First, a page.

My idea was to see how much of the variation is explained by these other factors (as opposed to the state), rather than to split the sample into groups. Essentially, regressions. You'd still be using (almost) the entire sample in the analysis, but you would be closer to comparing apples to apples. It's just another idea - I agree that a combination of approaches is useful, including what you and Kevin have already proposed.
    I think I understand what you're suggesting now (using multiple regression) but I can't see how to implement it here when there is no obvious independent variable. But I'm probably missing something obvious

    What I did do was to split the state data into different age groups. And then compare the differences in the average rating between states for players born in each decade from 1960s to the 2000s. Qld average ratings were consistently below those of NSW and Victoria. However, as you'd expect, there was some variation between the decades, with the smallest difference being about 50 and the largest over 300. I didn't examine the distributions, so these may be skewed in some cases.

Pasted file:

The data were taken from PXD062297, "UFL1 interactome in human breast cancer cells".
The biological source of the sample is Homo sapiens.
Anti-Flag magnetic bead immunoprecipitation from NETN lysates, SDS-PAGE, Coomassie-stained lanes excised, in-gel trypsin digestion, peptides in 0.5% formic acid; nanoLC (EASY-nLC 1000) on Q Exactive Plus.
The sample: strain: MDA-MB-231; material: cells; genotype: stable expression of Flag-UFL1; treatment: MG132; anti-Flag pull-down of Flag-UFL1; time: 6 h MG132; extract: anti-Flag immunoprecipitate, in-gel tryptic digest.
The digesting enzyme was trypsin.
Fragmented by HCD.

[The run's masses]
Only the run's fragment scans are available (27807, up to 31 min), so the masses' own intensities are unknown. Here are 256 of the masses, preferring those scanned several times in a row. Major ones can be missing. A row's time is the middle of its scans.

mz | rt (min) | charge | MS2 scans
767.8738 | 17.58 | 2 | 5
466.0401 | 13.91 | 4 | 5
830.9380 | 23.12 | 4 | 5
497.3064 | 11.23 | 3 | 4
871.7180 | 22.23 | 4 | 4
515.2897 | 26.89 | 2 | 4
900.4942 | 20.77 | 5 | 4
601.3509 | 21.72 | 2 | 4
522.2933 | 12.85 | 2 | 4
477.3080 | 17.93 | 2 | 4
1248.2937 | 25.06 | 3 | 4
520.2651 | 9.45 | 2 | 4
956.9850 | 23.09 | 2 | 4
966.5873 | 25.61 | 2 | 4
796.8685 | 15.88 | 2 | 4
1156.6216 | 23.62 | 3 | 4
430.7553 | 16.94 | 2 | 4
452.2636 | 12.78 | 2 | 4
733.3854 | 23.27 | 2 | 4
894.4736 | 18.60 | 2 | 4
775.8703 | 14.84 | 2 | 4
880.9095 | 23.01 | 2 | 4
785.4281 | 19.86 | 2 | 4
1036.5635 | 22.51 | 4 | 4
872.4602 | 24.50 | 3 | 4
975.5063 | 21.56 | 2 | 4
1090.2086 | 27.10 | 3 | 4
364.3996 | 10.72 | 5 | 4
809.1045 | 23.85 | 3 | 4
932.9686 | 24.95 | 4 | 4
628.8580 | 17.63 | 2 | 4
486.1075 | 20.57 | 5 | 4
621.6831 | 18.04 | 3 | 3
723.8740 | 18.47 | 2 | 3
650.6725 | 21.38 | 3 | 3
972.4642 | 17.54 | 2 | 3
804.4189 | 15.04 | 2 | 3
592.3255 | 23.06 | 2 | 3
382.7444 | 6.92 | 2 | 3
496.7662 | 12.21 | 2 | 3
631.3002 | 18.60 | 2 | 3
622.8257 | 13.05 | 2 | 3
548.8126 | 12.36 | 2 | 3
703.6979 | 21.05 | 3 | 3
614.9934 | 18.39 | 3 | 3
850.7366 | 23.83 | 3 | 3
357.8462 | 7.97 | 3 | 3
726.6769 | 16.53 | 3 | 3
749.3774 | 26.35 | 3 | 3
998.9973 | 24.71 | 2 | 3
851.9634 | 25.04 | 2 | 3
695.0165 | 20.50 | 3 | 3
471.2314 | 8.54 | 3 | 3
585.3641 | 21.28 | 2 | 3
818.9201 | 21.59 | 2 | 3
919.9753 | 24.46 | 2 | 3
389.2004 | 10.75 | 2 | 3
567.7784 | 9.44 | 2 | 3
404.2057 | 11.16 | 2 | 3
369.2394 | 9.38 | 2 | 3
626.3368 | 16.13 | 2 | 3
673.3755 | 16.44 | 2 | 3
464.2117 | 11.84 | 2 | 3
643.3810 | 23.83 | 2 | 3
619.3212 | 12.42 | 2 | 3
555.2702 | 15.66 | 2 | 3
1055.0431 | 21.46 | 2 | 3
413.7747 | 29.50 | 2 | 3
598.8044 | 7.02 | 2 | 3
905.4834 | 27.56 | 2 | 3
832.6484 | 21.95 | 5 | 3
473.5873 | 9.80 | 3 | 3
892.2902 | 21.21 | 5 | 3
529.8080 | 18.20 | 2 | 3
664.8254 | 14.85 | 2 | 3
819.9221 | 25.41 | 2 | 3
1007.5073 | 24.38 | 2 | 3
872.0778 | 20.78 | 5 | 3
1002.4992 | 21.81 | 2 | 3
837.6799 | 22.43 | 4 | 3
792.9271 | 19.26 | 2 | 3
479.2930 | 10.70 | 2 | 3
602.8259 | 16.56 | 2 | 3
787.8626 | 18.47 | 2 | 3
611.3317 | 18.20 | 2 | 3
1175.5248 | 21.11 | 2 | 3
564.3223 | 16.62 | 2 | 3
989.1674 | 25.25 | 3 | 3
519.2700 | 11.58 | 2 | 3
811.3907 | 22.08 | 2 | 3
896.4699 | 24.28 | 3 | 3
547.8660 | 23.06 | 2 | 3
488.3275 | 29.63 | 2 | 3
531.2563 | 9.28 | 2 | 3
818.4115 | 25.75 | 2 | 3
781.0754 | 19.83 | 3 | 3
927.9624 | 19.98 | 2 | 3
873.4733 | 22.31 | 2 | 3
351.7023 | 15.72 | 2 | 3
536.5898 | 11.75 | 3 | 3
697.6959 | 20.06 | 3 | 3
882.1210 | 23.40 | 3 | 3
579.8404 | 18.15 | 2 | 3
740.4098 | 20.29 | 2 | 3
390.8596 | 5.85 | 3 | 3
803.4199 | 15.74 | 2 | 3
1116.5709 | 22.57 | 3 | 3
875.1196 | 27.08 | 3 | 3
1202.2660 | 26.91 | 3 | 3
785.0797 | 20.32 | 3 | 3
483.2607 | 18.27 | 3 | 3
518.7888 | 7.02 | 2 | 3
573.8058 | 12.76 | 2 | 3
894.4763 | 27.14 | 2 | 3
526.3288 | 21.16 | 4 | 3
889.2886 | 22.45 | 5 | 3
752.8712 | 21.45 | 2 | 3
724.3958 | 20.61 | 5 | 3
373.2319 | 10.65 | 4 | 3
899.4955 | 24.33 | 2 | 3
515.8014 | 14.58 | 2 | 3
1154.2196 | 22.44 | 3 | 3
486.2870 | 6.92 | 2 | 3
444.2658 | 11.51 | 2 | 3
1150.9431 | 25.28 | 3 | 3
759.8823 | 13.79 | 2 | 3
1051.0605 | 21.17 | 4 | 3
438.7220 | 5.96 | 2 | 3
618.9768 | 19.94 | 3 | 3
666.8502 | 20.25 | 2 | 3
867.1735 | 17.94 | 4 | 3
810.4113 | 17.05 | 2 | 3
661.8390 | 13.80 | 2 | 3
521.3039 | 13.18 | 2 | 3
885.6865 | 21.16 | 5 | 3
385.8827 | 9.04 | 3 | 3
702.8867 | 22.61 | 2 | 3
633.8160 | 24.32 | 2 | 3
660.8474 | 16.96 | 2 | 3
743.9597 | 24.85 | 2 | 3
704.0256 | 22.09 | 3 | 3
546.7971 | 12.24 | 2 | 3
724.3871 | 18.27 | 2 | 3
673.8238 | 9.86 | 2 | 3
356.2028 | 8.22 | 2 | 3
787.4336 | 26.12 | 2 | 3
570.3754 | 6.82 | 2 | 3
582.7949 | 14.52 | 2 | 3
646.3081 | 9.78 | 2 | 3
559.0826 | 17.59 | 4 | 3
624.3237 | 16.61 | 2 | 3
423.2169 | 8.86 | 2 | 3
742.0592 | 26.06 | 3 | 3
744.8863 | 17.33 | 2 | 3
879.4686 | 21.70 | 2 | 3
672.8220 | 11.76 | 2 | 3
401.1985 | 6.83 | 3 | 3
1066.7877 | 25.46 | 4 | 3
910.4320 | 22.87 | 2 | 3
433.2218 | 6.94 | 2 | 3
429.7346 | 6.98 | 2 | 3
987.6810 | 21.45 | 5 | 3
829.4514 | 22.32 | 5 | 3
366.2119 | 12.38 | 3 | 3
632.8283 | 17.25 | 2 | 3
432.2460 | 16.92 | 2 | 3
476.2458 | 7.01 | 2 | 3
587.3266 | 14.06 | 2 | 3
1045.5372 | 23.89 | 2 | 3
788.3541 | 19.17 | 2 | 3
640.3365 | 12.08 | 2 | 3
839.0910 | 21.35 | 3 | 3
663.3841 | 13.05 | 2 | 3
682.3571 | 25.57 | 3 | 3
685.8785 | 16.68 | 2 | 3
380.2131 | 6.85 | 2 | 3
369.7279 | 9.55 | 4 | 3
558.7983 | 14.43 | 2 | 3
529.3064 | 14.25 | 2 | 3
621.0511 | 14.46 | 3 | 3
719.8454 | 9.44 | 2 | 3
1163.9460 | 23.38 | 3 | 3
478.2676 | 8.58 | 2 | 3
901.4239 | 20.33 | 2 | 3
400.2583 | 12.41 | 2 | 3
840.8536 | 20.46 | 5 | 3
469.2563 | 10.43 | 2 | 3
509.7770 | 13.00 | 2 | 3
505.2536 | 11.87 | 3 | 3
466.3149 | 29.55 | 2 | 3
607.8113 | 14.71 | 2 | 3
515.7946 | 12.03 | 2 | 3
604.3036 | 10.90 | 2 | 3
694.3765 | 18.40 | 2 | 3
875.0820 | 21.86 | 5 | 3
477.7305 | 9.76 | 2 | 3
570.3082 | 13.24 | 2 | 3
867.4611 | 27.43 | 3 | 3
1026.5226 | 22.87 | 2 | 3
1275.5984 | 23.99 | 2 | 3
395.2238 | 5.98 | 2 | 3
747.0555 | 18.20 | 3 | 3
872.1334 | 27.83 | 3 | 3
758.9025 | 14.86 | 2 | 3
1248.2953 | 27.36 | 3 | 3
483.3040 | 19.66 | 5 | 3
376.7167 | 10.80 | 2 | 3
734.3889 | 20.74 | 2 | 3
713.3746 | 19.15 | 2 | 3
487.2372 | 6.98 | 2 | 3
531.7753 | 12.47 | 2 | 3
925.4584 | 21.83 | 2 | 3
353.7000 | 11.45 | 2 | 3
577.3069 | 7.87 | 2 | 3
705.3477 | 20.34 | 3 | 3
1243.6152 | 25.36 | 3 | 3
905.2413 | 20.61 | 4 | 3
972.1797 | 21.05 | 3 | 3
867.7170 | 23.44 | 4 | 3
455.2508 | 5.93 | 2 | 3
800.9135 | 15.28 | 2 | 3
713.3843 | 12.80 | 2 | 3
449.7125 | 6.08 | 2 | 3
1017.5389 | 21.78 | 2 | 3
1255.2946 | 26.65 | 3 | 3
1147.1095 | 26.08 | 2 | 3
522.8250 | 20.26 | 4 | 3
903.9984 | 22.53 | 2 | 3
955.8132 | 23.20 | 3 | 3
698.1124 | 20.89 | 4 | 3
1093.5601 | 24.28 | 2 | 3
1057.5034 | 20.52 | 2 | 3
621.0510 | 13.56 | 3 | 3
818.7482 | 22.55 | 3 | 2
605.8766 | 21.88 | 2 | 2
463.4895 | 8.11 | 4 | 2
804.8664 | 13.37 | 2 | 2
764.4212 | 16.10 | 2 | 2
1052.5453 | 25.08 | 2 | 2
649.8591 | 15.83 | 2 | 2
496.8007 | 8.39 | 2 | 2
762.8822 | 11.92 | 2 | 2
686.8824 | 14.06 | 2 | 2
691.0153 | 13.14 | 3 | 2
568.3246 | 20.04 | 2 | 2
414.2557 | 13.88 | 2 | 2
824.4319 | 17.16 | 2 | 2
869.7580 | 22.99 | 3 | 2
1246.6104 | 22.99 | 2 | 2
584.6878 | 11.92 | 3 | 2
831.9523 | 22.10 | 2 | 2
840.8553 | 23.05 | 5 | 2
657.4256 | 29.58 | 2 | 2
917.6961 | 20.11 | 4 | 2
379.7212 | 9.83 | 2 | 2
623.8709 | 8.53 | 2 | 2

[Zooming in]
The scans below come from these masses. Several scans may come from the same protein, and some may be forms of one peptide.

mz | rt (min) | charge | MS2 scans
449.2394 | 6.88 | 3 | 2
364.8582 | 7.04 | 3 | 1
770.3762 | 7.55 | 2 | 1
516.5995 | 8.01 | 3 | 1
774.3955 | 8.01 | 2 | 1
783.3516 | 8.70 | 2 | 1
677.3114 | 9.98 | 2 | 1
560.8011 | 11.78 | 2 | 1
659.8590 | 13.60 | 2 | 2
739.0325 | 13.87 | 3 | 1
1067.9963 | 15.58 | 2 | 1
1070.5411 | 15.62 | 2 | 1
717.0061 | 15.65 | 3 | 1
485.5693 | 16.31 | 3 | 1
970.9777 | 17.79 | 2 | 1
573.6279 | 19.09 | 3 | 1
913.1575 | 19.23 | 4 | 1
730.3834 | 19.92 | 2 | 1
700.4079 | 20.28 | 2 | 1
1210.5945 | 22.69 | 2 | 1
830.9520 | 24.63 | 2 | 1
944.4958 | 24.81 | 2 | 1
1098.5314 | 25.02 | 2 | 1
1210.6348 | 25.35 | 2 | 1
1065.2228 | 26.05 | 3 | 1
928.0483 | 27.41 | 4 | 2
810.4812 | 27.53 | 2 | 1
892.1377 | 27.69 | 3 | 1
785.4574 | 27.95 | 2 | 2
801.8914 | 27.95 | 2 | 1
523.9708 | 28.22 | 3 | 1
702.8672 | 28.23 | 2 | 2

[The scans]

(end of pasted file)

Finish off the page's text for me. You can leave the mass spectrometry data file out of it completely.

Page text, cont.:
An interesting result was that the average rating steadily increased as the players got older - except for Queenslanders born in the 1970s (I blame Sir Joh!). It's not too surprising that older players would generally be stronger, of course, but I suspect that there may other factors as well. The other (mildly) interesting result was that the large group of players in each state with no recorded date-of-birth seem to have similar average ratings to the players whose dobs have been recorded.

  5. #65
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    Smurfo is absolutely right! Got to be a multi-dimensional analysis.